I am immensely grateful to my colleagues at the University of Dundee for allowing me the time to com-

plete this new edition, and for their constructive comments as it took shape. I would also like to express

my gratitude to all those at Taylor & Francis who have helped to make such a daunting task achievable,

and thank all those who have allowed reproduction of figures, data and images.

I hope that current and future generations of civil engineers will find this new edition as useful,

informative and inspiring as previous generations have found theirs.

Jonathan Knappett

University of Dundee

July 2011

xxv

Part 1

Development of a

mechanical model for soil

- Rainfall induced landslides grain size and fines.pdfDiunggah olehthadikkaran
- Thesis- The Tensile Strength of SoilsDiunggah olehzuzubetty
- Effect Of High Confining Pressure On The Behaviour Of Fibre Reinforced SandDiunggah olehDariusz Wanatowski
- Soil Stabilization using Plastic FiberDiunggah olehIJSTE
- 311 PileDriver Article on Formulas and Boston CodeDiunggah olehAntonio Ponce Quispe
- consolidationDiunggah olehSelda Durmaz
- Behaviour of Shallow Foundations on Jointed Rock MassDiunggah olehcenap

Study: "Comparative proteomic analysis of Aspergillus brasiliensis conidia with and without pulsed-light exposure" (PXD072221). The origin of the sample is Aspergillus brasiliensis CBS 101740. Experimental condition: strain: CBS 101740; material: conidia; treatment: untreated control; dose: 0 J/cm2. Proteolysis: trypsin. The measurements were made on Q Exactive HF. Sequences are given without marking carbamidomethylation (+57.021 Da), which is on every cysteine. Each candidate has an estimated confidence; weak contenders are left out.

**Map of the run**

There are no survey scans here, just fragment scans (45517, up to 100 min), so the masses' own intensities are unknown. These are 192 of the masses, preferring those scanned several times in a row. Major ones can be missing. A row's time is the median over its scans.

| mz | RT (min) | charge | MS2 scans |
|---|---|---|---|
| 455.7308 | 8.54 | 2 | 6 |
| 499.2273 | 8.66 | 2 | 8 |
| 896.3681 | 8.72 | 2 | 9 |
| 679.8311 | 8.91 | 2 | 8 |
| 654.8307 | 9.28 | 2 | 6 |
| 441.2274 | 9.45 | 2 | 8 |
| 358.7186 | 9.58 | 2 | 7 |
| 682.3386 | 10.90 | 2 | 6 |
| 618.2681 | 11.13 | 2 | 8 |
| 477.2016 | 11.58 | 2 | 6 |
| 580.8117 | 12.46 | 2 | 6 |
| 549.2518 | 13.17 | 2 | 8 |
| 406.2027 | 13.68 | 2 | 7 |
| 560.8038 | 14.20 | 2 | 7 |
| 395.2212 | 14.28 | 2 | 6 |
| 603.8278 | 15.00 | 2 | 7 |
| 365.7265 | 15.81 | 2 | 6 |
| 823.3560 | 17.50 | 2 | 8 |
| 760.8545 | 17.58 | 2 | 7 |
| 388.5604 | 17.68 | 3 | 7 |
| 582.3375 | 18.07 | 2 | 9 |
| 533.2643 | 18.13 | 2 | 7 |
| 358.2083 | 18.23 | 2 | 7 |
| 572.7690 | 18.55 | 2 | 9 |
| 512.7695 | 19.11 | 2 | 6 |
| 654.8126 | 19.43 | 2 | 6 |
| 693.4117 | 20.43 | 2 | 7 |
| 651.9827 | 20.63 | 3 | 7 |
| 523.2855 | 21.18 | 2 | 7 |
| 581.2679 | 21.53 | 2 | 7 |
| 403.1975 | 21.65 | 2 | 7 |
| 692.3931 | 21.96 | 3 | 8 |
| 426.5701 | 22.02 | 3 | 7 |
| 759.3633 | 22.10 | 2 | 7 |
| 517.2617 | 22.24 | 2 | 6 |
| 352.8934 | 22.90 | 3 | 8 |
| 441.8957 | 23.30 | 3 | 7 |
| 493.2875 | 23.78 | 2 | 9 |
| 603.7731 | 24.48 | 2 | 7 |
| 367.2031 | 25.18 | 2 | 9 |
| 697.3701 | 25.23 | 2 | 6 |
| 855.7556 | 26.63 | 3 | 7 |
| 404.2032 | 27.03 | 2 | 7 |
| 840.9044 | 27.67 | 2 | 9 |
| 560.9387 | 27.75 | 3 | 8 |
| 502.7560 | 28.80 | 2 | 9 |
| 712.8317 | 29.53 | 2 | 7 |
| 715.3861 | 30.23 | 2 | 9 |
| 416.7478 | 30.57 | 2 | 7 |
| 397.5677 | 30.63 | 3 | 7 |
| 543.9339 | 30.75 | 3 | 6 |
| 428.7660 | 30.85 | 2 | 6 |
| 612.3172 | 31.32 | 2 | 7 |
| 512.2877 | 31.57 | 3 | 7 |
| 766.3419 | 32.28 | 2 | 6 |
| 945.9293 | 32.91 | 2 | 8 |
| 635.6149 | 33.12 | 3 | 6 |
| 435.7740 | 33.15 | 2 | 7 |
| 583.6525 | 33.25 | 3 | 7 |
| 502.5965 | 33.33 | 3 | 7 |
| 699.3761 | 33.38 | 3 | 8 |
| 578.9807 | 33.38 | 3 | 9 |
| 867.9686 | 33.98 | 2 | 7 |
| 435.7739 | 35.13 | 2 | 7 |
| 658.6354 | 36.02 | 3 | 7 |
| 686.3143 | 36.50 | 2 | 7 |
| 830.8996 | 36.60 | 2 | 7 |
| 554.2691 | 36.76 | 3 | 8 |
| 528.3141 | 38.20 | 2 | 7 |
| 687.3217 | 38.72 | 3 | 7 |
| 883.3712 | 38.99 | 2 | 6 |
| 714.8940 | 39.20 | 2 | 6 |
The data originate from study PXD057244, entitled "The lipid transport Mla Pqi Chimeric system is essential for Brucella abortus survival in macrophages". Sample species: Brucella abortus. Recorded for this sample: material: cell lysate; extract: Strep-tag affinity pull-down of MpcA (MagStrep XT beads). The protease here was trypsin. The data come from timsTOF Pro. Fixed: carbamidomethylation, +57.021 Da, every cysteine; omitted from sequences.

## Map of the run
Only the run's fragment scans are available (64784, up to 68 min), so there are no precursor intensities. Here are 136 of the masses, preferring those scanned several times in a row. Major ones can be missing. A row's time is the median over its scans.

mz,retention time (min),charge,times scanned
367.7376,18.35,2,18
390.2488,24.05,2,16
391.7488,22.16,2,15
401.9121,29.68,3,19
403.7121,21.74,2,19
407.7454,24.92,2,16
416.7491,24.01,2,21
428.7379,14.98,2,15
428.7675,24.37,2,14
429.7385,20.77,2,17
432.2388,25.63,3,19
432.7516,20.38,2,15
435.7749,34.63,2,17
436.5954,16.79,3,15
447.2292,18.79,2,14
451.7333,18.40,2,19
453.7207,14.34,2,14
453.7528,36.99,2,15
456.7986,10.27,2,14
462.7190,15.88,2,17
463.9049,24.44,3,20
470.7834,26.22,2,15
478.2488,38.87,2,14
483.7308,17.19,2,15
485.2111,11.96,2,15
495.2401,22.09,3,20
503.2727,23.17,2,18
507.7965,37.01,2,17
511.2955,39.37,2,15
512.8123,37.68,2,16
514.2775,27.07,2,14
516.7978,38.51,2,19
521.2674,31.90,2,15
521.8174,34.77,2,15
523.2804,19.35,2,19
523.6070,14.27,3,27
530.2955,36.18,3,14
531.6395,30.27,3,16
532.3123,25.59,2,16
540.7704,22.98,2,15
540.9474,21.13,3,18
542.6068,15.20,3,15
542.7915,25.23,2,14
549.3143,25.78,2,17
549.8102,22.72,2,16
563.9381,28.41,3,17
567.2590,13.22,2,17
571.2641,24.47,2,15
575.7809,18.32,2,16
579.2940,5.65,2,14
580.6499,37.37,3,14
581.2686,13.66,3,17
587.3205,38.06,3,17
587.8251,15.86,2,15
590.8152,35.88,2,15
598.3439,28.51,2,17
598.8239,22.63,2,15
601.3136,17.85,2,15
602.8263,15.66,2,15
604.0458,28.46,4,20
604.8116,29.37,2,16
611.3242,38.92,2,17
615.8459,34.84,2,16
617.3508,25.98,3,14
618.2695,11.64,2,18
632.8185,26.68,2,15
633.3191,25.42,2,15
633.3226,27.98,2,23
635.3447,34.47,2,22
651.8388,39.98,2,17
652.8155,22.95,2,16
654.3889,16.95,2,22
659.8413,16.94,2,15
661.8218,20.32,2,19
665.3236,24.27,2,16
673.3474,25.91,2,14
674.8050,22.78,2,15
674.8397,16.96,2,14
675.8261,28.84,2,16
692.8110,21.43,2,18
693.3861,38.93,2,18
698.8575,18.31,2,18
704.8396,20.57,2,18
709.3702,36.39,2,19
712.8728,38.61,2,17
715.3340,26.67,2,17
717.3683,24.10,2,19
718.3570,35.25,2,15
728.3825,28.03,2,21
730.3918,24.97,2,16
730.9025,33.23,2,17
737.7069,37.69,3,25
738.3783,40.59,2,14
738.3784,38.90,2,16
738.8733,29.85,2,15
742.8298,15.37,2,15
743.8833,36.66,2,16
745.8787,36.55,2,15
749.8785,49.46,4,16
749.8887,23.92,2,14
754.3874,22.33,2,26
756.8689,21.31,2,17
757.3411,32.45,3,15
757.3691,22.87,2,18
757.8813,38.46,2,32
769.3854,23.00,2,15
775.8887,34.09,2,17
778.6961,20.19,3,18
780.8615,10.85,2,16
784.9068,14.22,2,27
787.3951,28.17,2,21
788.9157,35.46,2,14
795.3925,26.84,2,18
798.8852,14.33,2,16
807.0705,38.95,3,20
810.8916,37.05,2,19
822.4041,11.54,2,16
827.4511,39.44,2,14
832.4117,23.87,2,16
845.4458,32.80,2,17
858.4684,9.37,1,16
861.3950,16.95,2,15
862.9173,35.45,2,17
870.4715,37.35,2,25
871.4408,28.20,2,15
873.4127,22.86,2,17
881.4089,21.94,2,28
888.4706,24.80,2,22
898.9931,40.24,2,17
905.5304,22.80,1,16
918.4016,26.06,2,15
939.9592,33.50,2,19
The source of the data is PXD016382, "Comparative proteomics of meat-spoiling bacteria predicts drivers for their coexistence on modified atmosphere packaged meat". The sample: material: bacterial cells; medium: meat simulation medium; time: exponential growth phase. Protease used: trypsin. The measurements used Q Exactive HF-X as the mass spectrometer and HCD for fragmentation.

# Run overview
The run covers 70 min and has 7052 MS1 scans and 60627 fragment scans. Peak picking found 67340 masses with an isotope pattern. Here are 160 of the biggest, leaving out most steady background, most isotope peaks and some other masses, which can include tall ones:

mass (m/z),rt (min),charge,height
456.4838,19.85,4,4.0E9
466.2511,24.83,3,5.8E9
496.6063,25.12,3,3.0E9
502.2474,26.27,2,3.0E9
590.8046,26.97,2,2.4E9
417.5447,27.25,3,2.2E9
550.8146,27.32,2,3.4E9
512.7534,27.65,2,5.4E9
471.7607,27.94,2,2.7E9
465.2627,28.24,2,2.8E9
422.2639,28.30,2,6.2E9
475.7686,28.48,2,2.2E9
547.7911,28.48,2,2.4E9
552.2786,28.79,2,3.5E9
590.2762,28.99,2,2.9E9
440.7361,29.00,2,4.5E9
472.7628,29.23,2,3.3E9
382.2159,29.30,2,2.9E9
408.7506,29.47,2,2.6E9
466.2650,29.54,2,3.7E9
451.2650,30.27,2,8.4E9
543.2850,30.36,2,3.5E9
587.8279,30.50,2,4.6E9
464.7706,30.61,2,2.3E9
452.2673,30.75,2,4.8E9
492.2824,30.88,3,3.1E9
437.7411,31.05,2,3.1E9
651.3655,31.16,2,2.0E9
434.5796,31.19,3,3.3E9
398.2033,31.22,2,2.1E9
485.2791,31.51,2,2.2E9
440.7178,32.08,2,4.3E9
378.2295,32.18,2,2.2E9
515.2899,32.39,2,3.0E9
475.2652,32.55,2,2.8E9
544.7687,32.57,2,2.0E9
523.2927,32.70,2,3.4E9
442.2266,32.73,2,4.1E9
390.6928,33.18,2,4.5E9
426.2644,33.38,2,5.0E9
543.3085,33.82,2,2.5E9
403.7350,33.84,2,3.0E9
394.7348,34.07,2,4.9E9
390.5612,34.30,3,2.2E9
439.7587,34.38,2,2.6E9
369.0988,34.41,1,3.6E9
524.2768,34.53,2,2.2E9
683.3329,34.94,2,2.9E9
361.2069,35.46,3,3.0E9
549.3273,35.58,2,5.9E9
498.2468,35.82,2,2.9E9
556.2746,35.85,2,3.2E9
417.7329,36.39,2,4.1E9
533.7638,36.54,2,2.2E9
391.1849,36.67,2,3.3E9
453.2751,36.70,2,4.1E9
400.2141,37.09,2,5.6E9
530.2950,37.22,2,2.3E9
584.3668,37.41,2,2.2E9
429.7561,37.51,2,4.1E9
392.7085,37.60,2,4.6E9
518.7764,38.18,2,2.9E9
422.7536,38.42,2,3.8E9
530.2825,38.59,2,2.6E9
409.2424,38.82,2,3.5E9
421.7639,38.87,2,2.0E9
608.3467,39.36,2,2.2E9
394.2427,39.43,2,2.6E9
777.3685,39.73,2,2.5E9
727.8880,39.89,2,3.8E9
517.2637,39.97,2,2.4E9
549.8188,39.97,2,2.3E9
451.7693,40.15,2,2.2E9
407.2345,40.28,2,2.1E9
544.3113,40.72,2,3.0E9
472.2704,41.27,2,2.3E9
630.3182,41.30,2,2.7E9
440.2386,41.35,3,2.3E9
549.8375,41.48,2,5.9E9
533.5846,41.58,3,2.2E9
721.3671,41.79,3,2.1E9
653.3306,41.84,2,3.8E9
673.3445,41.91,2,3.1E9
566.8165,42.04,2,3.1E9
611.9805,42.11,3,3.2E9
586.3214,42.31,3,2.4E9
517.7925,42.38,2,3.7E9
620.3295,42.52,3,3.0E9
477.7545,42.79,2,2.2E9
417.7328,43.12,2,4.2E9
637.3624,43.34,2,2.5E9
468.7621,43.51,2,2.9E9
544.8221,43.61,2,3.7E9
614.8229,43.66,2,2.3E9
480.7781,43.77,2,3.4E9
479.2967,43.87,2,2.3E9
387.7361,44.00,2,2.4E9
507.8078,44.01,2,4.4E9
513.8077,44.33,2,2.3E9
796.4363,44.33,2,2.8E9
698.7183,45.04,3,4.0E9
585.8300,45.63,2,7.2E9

- 19_Geotechnique_No38_Is2_167_189Diunggah olehThai Phong
- Monthly ReportDiunggah olehNasser Asain
- Tutorial 1 - Axial Pile AnalysisDiunggah olehRaghvendra Shrivastava
- Earth Pressure TheoryDiunggah olehCranmer Rojas Carpio
- Profile Design 744 NeighbourDiunggah olehBejay S. Bermudez
- Cong Trinh ThepDiunggah olehLathanh September Eighteenth
- GATE 2015 CE SET 2 8th Feb Afternoon Session AnswerDiunggah olehSundaresh Shiva
- Pre Bored Steel H Piling System Engineering EssayDiunggah olehfieeeey
- Intern ReportDiunggah olehMardi Mude
- 3 Settlement of Shallow FoundationsDiunggah olehBilal Adeel Withra
- sefi2Diunggah olehKyle Foreman
- f Gt l m 12 - Triaxial Test 2 PagesDiunggah olehGitanjali Panda
- Simplified Numerical Method for Evaluation OfDiunggah olehAhmad Mahmoud Ahmad
- Evaluation of Shear Strength of Model Rock Joints by Experimental StudyDiunggah olehesatjournals
- Mohr-Coulomb Failure CriterionDiunggah olehMustafaMahdi
- DSA.petrel2019.1.UserManualDiunggah olehAdi Danu Saputra
- Design Guidelines for Multi-Tiered MSE Walls.pdfDiunggah olehnaresh KUMAR
- eBk - TPC 19_FDiunggah olehRavindra Jagadale
- CT IMPDiunggah olehshardultagalpallewar
- Articulo 2 Microestructura 3Diunggah olehJosé Luis García Contreras
- ReportDiunggah olehFaii Cheng
- SWA 22.xlsxDiunggah olehBugas Emelyn
- CC91_draft_9.9.15Diunggah olehanjanepal

- DM7.2Diunggah olehbastosdaniela
- Is ITTO Mandatory for PMPDiunggah olehbakri2016
- Business Communication for SuccessDiunggah olehdrosbeast
- C729 Lean Consultants (Hi)Diunggah olehbakri2016
- Comparison of Bearing Capacity for ShallowDiunggah olehchristopherapss
- P117Diunggah olehRagavan
- RP978 Lean Overview (Hi)Diunggah olehbakri2016
- geotech2013144-145p51Diunggah olehbakri2016